I want to keep my family’s pickup “original/custom”
I’m in the process of restoring a 1949 Chevrolet 3100 pickup that has been in my family since 1949.
I’m using a restoration company (GForce Design Concepts) here in Chambersburg, Pennsylvania, to do all the bodywork, painting and some mechanical. I will be doing the remaining mechanical and electrical.
Restoration will be mostly original except the 216 six-cylinder engine will be replaced with a small block Chevy 350 and a turbo 350 automatic transmission. This is where my problem arises, since I want to keep the rest of the truck as original as possible even if it will now become a “custom pickup.”
In this regard I would like to keep the original rear axle and differential, so I can keep the original 16” wheels on the truck. The gear ratio will be changed from 4.11:1 to 3.55 by replacing the ring and pinion gears, which are available.
My problem, obviously, is the drive shaft. Is there a known method to connect the original tube drive shaft to the Turbo 350 automatic transmission?
Or, conversely, is there a way to connect a modern drive shaft to the original rear end?
A second problem is created by my wanting to keep the original steering column and column shift, while using the newer Turbo 350 transmission. We think we know how to do it, but perhaps someone already has and we can use that method.
Incidentally, the truck was used in my Dad’s Skelly Service Station in Garnett, Kansas, back in the 1950s and ’60s.
I have a 35mm color picture of it taken in 1950 with my dad and myself standing behind it and in front of a Skelly Chevrolet tank truck at the side of the Skelly Station. We had just driven both in the 4th of July parade in Garnett.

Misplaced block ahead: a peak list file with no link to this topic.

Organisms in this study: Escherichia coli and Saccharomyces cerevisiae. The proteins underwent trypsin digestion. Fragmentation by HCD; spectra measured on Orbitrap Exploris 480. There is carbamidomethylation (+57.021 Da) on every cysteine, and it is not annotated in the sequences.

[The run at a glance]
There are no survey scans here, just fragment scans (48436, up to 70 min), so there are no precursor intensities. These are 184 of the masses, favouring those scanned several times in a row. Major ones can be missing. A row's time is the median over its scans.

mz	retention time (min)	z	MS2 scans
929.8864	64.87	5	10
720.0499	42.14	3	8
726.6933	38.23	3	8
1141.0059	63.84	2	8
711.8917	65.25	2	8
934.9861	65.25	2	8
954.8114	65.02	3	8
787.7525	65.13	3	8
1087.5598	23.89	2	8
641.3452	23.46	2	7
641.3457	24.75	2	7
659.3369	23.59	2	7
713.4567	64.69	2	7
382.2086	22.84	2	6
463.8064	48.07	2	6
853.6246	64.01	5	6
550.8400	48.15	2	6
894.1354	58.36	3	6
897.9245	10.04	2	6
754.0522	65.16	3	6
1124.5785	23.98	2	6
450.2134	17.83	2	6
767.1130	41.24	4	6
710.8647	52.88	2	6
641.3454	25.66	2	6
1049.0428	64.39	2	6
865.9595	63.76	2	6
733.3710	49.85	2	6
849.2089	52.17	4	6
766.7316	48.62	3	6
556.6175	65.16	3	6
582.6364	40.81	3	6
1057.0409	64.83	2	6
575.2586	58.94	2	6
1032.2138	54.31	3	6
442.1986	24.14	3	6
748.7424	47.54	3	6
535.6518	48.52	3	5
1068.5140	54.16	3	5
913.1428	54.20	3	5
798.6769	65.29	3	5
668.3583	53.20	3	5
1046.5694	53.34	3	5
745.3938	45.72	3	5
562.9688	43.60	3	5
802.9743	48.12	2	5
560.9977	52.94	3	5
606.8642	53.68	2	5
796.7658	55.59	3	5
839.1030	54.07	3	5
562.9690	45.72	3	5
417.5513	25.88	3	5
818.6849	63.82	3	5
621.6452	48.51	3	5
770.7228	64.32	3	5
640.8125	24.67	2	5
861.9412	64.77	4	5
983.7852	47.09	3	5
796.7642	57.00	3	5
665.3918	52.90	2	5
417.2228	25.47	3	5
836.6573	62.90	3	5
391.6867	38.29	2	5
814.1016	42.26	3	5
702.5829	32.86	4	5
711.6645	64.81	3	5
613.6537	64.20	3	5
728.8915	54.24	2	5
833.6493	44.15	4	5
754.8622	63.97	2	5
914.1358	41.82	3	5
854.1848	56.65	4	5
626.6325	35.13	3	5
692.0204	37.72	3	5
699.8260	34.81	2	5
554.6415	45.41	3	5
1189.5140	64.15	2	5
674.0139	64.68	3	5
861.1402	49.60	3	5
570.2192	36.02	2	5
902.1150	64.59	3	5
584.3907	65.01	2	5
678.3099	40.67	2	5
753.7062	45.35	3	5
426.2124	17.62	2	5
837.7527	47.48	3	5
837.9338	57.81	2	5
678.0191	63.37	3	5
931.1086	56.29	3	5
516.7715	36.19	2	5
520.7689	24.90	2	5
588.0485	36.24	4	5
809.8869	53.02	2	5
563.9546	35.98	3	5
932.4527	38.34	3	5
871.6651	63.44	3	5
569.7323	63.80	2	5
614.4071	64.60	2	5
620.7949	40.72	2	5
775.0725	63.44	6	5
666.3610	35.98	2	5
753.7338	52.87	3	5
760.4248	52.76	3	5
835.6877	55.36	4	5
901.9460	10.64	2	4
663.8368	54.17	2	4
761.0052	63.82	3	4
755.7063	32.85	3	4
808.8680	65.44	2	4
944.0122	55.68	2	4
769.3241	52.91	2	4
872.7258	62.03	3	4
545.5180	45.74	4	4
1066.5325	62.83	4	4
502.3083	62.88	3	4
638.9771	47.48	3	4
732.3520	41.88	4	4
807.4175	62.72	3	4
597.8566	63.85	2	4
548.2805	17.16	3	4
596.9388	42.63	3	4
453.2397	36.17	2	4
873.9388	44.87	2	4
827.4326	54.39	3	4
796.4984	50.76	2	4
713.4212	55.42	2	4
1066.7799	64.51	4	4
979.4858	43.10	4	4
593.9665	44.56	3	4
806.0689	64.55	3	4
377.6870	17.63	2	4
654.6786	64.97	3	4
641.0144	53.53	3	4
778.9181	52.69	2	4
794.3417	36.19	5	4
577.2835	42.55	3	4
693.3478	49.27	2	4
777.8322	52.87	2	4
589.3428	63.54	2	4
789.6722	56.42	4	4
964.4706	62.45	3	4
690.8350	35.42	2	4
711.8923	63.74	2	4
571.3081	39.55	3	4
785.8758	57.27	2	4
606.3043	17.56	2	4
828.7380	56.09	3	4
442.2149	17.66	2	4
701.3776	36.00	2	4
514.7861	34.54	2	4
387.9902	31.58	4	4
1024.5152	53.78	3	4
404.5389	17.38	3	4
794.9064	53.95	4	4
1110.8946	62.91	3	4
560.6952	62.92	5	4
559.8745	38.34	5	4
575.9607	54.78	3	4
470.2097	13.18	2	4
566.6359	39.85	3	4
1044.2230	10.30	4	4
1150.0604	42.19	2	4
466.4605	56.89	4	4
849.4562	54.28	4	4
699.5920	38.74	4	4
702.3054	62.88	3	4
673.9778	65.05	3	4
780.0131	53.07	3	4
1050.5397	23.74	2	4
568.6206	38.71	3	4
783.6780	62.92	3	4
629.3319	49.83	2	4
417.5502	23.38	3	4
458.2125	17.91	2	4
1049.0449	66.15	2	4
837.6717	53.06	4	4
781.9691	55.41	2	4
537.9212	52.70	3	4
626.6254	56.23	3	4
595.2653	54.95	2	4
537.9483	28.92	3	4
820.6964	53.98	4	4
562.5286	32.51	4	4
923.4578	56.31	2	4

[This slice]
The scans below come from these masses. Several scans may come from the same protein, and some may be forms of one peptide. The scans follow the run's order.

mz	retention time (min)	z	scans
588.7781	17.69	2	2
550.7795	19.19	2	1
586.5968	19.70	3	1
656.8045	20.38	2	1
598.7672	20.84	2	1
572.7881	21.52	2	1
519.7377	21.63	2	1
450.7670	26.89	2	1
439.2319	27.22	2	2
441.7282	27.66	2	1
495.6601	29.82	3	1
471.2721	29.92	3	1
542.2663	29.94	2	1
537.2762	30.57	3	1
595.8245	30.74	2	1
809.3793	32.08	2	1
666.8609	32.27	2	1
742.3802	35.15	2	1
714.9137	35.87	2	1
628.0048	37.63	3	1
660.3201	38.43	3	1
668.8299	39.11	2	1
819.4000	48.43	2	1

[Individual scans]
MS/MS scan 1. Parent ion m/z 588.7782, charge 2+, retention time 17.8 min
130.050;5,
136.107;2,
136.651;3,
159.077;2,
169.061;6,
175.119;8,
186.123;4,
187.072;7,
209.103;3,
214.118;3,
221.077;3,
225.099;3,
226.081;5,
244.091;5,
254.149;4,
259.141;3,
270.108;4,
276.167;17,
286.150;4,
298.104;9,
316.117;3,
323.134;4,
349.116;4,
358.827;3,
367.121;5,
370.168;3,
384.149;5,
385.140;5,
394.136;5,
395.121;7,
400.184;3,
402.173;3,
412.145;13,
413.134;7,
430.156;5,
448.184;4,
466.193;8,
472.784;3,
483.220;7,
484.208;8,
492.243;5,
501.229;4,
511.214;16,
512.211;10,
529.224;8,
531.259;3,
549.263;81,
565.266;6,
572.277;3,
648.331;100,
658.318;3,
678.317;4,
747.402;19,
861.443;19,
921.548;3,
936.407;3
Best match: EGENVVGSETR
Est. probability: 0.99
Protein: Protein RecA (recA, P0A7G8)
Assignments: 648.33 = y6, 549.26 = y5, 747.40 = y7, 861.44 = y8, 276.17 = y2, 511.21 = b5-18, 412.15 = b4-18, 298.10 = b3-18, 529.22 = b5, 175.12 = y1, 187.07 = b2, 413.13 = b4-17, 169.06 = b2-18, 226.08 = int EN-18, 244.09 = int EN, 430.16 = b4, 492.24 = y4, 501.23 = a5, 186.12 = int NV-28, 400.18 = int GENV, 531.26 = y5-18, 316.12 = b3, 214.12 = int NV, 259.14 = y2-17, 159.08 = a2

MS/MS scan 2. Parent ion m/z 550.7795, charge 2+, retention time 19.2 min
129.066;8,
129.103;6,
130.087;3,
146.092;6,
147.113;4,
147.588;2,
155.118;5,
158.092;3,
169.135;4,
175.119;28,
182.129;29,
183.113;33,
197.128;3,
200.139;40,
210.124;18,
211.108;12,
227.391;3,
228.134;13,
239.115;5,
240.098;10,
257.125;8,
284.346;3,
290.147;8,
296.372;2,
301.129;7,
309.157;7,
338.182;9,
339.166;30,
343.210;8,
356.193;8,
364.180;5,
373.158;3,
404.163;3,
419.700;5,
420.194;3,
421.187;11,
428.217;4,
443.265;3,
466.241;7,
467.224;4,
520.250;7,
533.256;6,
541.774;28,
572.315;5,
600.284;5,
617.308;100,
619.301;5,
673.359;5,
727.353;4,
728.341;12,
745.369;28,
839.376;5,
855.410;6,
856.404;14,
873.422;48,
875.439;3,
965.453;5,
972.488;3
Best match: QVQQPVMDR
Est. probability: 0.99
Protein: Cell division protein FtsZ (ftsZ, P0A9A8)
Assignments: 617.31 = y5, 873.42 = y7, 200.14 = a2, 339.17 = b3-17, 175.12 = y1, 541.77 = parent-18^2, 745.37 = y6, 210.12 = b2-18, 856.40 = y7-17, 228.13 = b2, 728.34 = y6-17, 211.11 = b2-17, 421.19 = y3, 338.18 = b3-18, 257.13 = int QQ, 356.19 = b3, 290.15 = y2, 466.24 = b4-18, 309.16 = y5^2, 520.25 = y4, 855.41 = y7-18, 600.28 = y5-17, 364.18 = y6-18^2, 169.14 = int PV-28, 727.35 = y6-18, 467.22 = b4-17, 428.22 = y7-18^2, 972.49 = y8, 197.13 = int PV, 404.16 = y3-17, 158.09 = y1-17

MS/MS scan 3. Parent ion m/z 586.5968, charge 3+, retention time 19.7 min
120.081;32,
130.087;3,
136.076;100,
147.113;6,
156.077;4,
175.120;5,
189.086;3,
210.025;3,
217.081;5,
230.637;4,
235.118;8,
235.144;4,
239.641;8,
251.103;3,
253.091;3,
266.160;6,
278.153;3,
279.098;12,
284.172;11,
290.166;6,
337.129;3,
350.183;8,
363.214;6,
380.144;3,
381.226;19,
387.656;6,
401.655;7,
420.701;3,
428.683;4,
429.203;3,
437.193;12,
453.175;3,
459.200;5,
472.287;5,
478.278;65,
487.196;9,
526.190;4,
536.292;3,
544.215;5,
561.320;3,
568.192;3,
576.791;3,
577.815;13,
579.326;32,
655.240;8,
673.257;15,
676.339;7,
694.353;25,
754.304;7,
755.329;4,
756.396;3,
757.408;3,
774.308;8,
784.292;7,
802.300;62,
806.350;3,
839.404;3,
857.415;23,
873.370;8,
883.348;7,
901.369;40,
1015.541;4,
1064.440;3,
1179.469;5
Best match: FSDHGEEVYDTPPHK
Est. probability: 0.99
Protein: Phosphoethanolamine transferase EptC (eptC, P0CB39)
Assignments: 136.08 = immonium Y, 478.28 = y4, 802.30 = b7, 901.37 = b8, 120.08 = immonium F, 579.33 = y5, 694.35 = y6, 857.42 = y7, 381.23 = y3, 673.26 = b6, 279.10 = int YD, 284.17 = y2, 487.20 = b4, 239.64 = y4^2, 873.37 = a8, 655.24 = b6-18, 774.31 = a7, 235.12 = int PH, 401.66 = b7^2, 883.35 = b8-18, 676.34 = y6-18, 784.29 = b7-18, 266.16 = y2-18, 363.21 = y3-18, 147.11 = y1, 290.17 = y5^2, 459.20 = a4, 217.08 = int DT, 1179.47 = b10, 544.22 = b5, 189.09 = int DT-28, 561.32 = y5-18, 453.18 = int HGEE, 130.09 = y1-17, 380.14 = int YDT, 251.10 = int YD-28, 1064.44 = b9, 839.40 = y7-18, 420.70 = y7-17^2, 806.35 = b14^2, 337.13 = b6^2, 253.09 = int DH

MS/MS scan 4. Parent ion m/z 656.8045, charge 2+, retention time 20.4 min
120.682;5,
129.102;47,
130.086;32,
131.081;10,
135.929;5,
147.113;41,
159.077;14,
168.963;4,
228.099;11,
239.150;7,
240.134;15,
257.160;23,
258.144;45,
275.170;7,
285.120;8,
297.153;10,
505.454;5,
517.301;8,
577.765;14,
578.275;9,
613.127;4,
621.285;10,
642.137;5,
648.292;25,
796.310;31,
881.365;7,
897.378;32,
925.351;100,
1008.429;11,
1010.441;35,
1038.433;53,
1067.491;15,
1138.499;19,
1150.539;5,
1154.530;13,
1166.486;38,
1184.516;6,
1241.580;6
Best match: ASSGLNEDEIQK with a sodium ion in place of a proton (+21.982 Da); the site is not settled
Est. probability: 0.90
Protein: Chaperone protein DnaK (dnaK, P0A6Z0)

The plan is to complete the restoration with the original lettering, which includes the Skelly emblem, Hood Tires, Harper’s Service, Garnett, KS, and Phone no. 234.
It’s really wonderful that you still have the truck that your dad bought new. It’s a family heirloom that you can use and enjoy constantly!
As far as I understand, you cannot retain the original torque tube “closed” rear end arrangement if you’re going to install a TH350 transmission. You don’t have to replace the entire axle assembly but that may be the easiest and least expensive route to take. You can remove the original center section and torque tube assembly and replace it with a later “open” center section. Chevrolet began using open center sections in trucks beginning in 1955. If you do this then you will need to have a suitably sized driveshaft made to connect the new center section to the new TH350. You’ll also need to address the pivots on your original rear springs.
Without the additional support of the torque tube the rear axle housing will pivot and cause various problems, including a severe pinion angle that can break the U-joint.
The easiest way to fix the pivoting axle housing issue is with a kit designed for the purpose. Variousvendors, including Classic Performance Products (classicperform.com) sell such a kit.
I don’t know of an off-the-shelf solution to your transmission linkage problem. Many GM vehicles, including, of course, pickup trucks, came with column shifted TH350 transmissions and I would start by pirating the whole shifter/linkage setup off of an older pickup truck and modifying it as needed to work on your truck. This will require some fabrication and welding skills but with patience and careful thought you can likely handle it.